18. New compounds from a hydrothermal vent crab-associated fungus Aspergillus versicolor XZ-4.

    PubMed

    Pan, Chengqian; Shi, Yutong; Chen, Xuegang; Chen, Chen-Tung Arthur; Tao, Xinyi; Wu, Bin

    2017-02-01

    Three new quinazoline derivatives (1-3), one new oxepin-containing natural product (4) and four new cyclopenin derivatives (5-7 and 9) have been isolated from an EtOAc extract of the Taiwan Kueishantao hydrothermal vent crab-associated fungus Aspergillus versicolor XZ-4. Their planar structures were established by HRMS, 1D and 2D NMR spectroscopic data analyses. The absolute configurations for compounds 1 and 4 were determined by chiral phase HPLC analysis of their hydrolysis products. The absolute configurations of 2, 3 and 7 were defined mainly by comparison of the quantum chemical TDDFT calculated and the experimental ECD spectra, and the absolute configuration of 5 was deduced from comparison of the optical rotation values reported in the literature. The presence of two atropisomers of 5 was established by NOE analyses. The Ile & Val units in compounds 1-3 allowed the assignment of a new quinazoline skeleton and it's the first time the configuration of isoleucine in the quinazoline skeleton was defined. A series of 7-methoxy cyclopenin derivatives were reported for the first time in this study. The bioevaluation of compounds 5, 7, 8 and 9 revealed inhibitory activities against E. coli at MIC values around 32 μg mL(-1).

  19. Marine-derived fungus Aspergillus cf. tubingensis LAMAI 31: a new genetic resource for xylanase production.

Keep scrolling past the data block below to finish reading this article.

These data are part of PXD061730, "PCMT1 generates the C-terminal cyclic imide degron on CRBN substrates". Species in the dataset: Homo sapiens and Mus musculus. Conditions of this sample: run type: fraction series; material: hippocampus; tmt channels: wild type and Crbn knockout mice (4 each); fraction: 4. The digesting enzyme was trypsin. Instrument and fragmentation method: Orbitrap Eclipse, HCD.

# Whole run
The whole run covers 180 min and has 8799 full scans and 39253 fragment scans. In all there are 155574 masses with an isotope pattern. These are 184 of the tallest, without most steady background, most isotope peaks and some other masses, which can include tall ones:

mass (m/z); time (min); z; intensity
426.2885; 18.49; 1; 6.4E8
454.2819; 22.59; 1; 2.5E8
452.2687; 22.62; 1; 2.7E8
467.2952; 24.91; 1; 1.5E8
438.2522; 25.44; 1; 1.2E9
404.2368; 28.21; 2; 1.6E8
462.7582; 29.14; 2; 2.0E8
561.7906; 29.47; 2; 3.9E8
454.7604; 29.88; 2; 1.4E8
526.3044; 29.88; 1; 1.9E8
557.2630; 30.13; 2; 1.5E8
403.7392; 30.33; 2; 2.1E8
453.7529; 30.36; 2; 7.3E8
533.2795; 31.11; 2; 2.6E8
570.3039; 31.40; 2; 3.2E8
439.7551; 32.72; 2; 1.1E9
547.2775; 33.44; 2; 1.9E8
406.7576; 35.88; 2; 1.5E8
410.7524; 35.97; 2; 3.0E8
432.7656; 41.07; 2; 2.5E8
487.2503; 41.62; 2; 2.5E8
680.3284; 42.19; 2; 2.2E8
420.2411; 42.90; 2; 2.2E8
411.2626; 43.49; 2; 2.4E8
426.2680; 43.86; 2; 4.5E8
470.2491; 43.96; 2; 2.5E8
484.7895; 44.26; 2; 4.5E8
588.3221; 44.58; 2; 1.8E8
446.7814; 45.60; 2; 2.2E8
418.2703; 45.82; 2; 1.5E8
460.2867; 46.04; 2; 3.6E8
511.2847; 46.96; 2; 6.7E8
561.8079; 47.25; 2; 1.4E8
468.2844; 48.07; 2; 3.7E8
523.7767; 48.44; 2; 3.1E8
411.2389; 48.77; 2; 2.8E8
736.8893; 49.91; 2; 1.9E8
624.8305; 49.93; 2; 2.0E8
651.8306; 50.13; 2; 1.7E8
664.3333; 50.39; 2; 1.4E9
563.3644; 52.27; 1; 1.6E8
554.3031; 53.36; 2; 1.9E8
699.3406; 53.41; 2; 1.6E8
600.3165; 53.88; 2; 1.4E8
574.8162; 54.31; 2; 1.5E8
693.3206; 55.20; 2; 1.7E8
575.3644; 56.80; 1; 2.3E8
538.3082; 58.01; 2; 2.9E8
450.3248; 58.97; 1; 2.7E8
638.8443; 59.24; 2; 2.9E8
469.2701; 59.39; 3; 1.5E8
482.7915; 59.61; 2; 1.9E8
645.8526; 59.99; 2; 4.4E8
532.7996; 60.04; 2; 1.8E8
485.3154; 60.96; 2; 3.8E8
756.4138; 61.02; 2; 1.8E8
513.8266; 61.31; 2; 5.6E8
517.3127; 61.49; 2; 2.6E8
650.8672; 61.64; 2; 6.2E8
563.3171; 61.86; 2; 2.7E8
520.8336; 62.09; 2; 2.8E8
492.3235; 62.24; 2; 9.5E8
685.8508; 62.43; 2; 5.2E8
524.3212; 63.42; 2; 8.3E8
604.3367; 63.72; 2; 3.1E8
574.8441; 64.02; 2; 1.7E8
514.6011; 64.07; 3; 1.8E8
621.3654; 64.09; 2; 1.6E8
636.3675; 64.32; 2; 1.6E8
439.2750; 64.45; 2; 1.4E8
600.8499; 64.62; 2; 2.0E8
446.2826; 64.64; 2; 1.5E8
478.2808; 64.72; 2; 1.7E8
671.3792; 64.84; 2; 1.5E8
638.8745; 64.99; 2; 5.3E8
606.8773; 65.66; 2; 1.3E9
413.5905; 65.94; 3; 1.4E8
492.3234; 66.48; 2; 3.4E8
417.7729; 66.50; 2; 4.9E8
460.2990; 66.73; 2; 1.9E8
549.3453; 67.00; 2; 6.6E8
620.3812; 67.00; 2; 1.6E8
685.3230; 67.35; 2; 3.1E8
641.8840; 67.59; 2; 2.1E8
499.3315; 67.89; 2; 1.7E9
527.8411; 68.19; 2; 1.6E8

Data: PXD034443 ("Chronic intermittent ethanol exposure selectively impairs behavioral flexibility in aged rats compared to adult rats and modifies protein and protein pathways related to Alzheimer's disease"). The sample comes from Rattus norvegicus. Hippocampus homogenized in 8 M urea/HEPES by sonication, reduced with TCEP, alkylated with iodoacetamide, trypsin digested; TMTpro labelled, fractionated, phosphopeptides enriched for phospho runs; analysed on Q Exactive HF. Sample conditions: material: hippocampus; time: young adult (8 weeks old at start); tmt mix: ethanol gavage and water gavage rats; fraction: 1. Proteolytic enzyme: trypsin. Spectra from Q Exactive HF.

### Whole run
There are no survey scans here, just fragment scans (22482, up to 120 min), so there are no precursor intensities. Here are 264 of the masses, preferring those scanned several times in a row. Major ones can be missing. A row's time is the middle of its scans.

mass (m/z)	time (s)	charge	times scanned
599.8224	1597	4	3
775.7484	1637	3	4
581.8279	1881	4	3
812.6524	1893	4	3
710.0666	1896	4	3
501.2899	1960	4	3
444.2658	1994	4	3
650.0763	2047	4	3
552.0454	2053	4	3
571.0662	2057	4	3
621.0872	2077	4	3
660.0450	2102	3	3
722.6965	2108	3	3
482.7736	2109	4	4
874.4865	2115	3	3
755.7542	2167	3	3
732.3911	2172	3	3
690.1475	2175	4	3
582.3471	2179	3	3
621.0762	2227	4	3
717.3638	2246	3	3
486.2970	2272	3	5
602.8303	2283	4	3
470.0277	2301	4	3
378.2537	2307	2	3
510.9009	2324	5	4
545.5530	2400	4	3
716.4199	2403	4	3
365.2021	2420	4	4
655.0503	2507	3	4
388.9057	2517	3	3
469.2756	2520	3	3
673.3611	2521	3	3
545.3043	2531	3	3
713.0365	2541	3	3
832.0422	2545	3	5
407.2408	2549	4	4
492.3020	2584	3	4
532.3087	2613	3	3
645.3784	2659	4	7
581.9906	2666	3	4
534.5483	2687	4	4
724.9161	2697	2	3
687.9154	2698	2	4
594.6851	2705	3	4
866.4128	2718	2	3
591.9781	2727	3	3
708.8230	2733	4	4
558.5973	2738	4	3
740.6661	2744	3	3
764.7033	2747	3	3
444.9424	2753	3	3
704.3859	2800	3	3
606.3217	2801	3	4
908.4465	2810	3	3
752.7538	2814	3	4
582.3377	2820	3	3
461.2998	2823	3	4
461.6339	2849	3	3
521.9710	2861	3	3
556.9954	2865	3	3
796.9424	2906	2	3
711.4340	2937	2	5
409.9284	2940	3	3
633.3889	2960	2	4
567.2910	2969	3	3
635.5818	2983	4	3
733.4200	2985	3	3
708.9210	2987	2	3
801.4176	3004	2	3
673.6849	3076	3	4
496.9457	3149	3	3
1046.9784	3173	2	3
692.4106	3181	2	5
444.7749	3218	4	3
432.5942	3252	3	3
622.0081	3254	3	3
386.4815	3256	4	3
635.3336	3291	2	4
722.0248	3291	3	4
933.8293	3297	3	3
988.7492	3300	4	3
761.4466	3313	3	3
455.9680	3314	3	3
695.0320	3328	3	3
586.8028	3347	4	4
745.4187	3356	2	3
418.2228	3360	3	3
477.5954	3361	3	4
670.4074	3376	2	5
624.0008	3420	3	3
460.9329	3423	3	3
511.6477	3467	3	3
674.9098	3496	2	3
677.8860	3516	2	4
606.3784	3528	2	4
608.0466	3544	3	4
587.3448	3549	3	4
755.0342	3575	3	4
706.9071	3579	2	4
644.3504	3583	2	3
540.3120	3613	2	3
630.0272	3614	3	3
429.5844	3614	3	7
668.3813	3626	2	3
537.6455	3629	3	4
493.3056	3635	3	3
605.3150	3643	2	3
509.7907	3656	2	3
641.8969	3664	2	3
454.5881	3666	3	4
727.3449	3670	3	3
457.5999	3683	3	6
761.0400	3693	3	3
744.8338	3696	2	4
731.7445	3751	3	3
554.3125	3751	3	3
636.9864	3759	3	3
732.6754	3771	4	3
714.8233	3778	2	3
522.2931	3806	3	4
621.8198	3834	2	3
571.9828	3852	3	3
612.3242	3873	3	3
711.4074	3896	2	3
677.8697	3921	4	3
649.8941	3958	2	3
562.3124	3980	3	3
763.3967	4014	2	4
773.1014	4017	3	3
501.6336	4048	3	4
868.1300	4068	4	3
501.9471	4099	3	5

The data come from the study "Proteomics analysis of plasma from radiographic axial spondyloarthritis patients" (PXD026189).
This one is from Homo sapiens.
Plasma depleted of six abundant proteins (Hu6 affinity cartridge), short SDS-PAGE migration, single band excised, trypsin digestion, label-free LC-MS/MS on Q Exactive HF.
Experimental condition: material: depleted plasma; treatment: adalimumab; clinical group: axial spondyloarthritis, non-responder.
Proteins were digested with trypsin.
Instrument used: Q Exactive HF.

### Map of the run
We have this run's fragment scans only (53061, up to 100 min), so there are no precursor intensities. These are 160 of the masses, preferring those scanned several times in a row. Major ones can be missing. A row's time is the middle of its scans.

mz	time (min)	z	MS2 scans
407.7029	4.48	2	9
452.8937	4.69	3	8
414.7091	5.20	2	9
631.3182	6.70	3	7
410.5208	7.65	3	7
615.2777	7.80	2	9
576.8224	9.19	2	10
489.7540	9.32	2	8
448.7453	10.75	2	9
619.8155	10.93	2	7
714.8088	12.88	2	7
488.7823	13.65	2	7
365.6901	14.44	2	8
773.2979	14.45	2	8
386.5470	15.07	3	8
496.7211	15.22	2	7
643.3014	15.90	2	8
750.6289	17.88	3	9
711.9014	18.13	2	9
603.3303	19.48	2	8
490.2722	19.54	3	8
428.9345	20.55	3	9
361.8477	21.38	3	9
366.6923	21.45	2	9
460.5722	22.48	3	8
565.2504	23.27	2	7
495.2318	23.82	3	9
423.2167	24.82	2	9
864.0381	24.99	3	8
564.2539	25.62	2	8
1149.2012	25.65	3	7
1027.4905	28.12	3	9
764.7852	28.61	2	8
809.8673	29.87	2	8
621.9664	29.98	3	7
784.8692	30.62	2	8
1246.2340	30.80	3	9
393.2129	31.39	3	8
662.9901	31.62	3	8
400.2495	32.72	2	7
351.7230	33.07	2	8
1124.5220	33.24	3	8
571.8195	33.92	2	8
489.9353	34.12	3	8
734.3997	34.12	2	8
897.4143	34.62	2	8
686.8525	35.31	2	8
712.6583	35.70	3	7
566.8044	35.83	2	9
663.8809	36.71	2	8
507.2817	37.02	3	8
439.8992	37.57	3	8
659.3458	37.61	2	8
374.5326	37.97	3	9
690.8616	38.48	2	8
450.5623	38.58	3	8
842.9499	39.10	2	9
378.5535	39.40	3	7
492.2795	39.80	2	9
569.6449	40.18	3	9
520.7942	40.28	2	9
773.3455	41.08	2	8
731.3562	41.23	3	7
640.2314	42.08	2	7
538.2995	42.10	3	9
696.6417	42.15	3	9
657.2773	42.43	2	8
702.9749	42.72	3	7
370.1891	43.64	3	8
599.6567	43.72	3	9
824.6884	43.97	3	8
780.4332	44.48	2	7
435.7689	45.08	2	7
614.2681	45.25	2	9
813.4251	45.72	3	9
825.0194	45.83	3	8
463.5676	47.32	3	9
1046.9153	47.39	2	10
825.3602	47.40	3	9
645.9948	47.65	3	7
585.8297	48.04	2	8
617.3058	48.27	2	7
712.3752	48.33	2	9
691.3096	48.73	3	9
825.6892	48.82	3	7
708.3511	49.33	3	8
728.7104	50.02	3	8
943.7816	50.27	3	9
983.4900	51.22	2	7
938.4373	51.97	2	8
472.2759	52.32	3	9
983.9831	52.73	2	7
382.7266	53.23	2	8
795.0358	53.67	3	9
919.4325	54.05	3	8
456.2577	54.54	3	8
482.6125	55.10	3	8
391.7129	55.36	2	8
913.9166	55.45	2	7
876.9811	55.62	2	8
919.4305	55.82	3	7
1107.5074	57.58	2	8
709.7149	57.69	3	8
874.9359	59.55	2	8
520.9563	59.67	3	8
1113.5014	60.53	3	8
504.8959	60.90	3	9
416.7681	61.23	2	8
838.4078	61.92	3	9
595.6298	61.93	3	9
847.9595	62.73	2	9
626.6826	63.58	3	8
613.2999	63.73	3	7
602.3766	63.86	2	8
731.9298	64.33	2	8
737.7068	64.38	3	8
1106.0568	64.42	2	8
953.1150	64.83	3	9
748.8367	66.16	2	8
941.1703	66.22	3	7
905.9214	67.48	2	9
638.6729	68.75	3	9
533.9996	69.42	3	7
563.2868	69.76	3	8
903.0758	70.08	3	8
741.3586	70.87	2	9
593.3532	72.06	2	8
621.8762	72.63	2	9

PubMed

    Dos Santos, Juliana A; Vieira, Juliana M F; Videira, Alexandre; Meirelles, Lucas A; Rodrigues, André; Taniwaki, Marta H; Sette, Lara D

    2016-03-01

    Marine-derived fungi have been reported as relevant producers of enzymes, which can have different properties in comparison with their terrestrial counterparts. The aim of the present study was to select from a collection of 493 marine-derived fungi the best producer of xylanase in order to evaluate the enzymatic production under different conditions. A total of 112 isolates produced xylanase in solid medium containing xylan as the carbon source, with 31 of them able to produce at least 10 U/mL of the enzyme. The best production (49.41 U/mL) was achieved by the strain LAMAI 31, identified as Aspergillus cf. tubingensis. After confirming the lack of pathogenicity (absence of ochratoxin A and fumonisin B2 production) this fungus was submitted to the experimental design in order to evaluate the effect of different variables on the enzymatic production, with the aim of optimizing culture conditions. Three experimental designs (two Plackett-Burman and one factorial fractional) were applied. The best condition for the enzymatic production was defined, resulting in an increase of 12.7 times in comparison with the initial production during the screening experiments. In the validation assay, the peak of xylanase production (561.59 U/mL) was obtained after 96 h of incubation, being the best specific activity achieved after 72 h of incubation. Xylanase from A. cf. tubingensis LAMAI 31 had optimum pH and temperature at 5.0 and 55 °C, respectively, and was shown to be stable at a range of 40-50 °C, and in pH from 3.6 to 7.0. Results from the present work indicate that A. cf. tubingensis LAMAI 31 can be considered as a new genetic resource for xylanase production.